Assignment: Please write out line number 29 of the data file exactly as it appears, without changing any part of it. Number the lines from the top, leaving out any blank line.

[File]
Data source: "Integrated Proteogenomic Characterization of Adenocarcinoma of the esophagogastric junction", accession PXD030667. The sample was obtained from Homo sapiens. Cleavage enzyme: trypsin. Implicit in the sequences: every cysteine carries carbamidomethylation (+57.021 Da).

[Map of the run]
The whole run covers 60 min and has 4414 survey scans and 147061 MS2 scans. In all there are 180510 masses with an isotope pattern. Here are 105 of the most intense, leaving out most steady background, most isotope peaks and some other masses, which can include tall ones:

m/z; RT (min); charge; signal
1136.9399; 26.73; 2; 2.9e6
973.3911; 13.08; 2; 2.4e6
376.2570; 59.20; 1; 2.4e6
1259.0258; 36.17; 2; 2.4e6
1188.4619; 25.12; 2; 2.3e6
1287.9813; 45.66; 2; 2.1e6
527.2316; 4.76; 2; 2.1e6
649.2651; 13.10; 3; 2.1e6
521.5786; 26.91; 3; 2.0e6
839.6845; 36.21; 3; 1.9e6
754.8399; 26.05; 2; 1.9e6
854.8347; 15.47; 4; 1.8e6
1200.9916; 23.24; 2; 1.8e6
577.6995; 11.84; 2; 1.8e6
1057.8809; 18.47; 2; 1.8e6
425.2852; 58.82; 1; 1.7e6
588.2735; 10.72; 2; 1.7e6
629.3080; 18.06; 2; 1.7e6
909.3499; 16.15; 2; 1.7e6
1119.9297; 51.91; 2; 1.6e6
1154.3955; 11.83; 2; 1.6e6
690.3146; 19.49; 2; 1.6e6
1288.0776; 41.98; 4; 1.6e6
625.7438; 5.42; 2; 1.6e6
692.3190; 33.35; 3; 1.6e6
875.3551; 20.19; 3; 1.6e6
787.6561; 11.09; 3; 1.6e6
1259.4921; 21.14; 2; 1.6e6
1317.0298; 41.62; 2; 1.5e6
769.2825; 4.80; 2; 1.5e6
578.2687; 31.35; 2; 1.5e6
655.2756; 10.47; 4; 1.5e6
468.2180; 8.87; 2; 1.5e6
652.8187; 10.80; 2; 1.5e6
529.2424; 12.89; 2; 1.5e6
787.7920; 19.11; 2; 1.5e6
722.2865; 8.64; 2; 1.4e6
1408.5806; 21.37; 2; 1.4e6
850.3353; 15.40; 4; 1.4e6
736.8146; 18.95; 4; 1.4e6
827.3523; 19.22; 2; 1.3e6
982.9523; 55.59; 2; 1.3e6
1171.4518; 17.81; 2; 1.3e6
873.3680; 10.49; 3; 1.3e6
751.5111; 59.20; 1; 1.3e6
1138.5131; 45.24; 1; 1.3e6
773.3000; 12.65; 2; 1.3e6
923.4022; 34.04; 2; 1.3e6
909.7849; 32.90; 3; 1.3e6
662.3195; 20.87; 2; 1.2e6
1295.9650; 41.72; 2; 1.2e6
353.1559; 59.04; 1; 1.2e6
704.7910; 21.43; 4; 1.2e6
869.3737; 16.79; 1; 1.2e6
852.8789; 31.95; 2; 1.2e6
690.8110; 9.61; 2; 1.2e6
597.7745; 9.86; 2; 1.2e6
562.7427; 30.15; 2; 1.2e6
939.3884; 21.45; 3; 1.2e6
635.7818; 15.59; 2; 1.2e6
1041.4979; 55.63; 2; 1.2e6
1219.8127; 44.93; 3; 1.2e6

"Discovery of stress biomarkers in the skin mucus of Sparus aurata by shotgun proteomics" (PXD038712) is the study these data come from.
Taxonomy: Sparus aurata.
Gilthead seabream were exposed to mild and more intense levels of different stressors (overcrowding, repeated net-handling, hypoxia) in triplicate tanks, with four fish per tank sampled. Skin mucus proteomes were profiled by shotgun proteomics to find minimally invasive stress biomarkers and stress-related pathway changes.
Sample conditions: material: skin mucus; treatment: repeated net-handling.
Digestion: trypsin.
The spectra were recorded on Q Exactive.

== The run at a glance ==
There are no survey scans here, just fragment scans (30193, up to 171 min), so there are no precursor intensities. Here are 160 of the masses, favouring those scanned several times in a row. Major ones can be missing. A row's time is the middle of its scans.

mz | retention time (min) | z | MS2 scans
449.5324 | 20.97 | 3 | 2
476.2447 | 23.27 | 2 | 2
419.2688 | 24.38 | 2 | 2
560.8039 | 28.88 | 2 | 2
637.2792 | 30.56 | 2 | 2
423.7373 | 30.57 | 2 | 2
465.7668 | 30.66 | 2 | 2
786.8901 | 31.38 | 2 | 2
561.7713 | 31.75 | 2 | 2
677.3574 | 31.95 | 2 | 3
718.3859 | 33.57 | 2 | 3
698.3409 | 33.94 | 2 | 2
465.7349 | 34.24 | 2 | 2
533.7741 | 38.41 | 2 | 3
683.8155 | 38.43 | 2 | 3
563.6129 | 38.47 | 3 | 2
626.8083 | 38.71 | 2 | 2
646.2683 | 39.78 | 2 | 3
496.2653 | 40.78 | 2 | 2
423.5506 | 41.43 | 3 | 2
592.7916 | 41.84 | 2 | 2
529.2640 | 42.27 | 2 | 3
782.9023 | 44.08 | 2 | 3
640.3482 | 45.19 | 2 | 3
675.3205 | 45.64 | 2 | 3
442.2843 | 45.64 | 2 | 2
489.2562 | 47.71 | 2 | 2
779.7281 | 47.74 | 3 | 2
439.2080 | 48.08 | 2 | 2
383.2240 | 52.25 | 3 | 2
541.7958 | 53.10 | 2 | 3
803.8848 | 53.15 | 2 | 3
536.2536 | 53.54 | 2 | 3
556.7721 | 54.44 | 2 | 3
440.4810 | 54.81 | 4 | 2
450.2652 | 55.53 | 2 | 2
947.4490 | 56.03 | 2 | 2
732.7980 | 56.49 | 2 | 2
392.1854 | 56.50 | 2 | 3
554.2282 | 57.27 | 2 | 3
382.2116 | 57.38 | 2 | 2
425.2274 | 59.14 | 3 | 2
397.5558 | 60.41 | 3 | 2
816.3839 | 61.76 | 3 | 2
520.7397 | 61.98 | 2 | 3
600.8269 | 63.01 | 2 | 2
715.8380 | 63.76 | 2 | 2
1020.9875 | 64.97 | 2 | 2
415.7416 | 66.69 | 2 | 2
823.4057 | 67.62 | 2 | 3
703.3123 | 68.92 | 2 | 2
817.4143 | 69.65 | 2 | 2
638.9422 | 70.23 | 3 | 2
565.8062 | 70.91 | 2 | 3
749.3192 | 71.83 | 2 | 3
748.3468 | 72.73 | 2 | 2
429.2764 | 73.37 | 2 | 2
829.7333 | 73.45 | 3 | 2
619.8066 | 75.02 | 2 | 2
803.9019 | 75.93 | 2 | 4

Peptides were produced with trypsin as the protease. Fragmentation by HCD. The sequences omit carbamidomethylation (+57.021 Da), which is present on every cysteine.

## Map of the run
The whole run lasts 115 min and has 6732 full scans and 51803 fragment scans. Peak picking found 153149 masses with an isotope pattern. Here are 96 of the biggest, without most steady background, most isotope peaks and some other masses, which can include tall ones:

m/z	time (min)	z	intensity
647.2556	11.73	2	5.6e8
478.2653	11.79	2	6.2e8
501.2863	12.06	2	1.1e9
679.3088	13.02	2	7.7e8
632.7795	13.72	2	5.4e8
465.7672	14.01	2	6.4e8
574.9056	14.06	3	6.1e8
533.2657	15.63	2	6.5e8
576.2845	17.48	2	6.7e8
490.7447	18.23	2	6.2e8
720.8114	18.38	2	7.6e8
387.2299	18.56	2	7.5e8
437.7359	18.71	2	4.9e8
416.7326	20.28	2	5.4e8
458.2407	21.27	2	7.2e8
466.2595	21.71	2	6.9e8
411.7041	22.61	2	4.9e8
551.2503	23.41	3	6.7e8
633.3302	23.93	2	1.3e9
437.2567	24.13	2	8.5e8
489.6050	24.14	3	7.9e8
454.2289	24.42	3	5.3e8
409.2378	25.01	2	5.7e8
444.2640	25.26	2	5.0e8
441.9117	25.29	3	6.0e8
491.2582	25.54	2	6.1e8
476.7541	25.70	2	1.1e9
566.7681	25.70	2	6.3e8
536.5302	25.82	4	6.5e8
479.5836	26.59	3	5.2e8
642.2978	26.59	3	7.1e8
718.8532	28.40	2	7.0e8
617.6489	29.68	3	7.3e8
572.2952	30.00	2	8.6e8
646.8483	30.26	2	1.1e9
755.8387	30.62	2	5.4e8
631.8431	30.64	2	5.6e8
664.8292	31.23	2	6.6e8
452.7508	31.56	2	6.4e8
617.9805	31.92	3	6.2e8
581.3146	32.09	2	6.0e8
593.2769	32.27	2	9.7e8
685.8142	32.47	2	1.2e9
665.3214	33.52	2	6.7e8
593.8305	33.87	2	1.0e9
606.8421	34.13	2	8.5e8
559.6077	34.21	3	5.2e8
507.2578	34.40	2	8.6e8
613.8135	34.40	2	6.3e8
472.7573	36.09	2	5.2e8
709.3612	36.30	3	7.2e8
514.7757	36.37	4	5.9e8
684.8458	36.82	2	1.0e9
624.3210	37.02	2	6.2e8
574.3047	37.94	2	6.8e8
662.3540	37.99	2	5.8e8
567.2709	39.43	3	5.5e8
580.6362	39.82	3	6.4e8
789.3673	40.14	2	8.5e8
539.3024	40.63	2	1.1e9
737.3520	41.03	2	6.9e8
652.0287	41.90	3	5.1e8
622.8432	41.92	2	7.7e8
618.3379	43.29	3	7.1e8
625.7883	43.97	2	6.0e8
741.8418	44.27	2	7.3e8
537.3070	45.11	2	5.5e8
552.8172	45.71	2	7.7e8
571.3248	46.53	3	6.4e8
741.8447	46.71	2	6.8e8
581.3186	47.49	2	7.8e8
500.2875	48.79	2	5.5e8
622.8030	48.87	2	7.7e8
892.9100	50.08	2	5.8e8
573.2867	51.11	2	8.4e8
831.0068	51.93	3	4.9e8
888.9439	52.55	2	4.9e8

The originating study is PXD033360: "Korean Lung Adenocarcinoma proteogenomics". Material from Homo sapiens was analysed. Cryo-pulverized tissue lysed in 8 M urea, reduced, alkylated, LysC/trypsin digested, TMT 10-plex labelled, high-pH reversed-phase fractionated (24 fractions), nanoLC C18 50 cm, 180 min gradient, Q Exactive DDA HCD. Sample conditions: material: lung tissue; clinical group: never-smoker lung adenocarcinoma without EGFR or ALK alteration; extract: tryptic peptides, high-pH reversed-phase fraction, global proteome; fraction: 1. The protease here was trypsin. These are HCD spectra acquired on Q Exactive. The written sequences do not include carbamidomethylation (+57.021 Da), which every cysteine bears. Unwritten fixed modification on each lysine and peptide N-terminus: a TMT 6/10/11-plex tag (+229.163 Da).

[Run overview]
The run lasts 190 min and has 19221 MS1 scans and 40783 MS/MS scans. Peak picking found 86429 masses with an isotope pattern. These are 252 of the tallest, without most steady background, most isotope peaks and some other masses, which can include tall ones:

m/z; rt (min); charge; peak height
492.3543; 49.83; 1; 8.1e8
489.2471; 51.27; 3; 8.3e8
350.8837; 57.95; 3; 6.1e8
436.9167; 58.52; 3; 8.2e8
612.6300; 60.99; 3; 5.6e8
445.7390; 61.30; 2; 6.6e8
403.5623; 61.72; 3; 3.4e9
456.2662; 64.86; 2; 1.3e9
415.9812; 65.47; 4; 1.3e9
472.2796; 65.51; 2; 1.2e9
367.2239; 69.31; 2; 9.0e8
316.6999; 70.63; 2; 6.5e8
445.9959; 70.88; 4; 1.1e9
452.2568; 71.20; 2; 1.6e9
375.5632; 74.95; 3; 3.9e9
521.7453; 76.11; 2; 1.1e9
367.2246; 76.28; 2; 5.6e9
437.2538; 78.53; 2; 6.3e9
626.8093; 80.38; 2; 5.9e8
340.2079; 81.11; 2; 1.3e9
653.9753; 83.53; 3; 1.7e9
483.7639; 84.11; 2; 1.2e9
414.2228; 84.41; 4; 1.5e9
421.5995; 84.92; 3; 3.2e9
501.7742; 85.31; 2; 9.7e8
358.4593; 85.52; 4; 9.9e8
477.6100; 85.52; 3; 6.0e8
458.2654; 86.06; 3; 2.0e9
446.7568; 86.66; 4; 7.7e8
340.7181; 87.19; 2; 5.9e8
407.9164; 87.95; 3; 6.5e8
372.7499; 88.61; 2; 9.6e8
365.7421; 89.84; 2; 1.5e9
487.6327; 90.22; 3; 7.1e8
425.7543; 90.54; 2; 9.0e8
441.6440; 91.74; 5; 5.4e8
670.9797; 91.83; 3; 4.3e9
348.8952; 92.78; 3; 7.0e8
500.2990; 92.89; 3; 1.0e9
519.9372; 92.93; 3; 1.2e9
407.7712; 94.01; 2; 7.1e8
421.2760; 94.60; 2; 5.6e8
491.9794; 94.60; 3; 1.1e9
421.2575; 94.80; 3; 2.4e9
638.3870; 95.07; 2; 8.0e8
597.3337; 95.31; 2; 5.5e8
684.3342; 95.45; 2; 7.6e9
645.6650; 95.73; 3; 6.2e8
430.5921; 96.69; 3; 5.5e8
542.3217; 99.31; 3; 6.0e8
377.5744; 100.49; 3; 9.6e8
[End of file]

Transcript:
692.3190; 33.35; 3; 1.6e6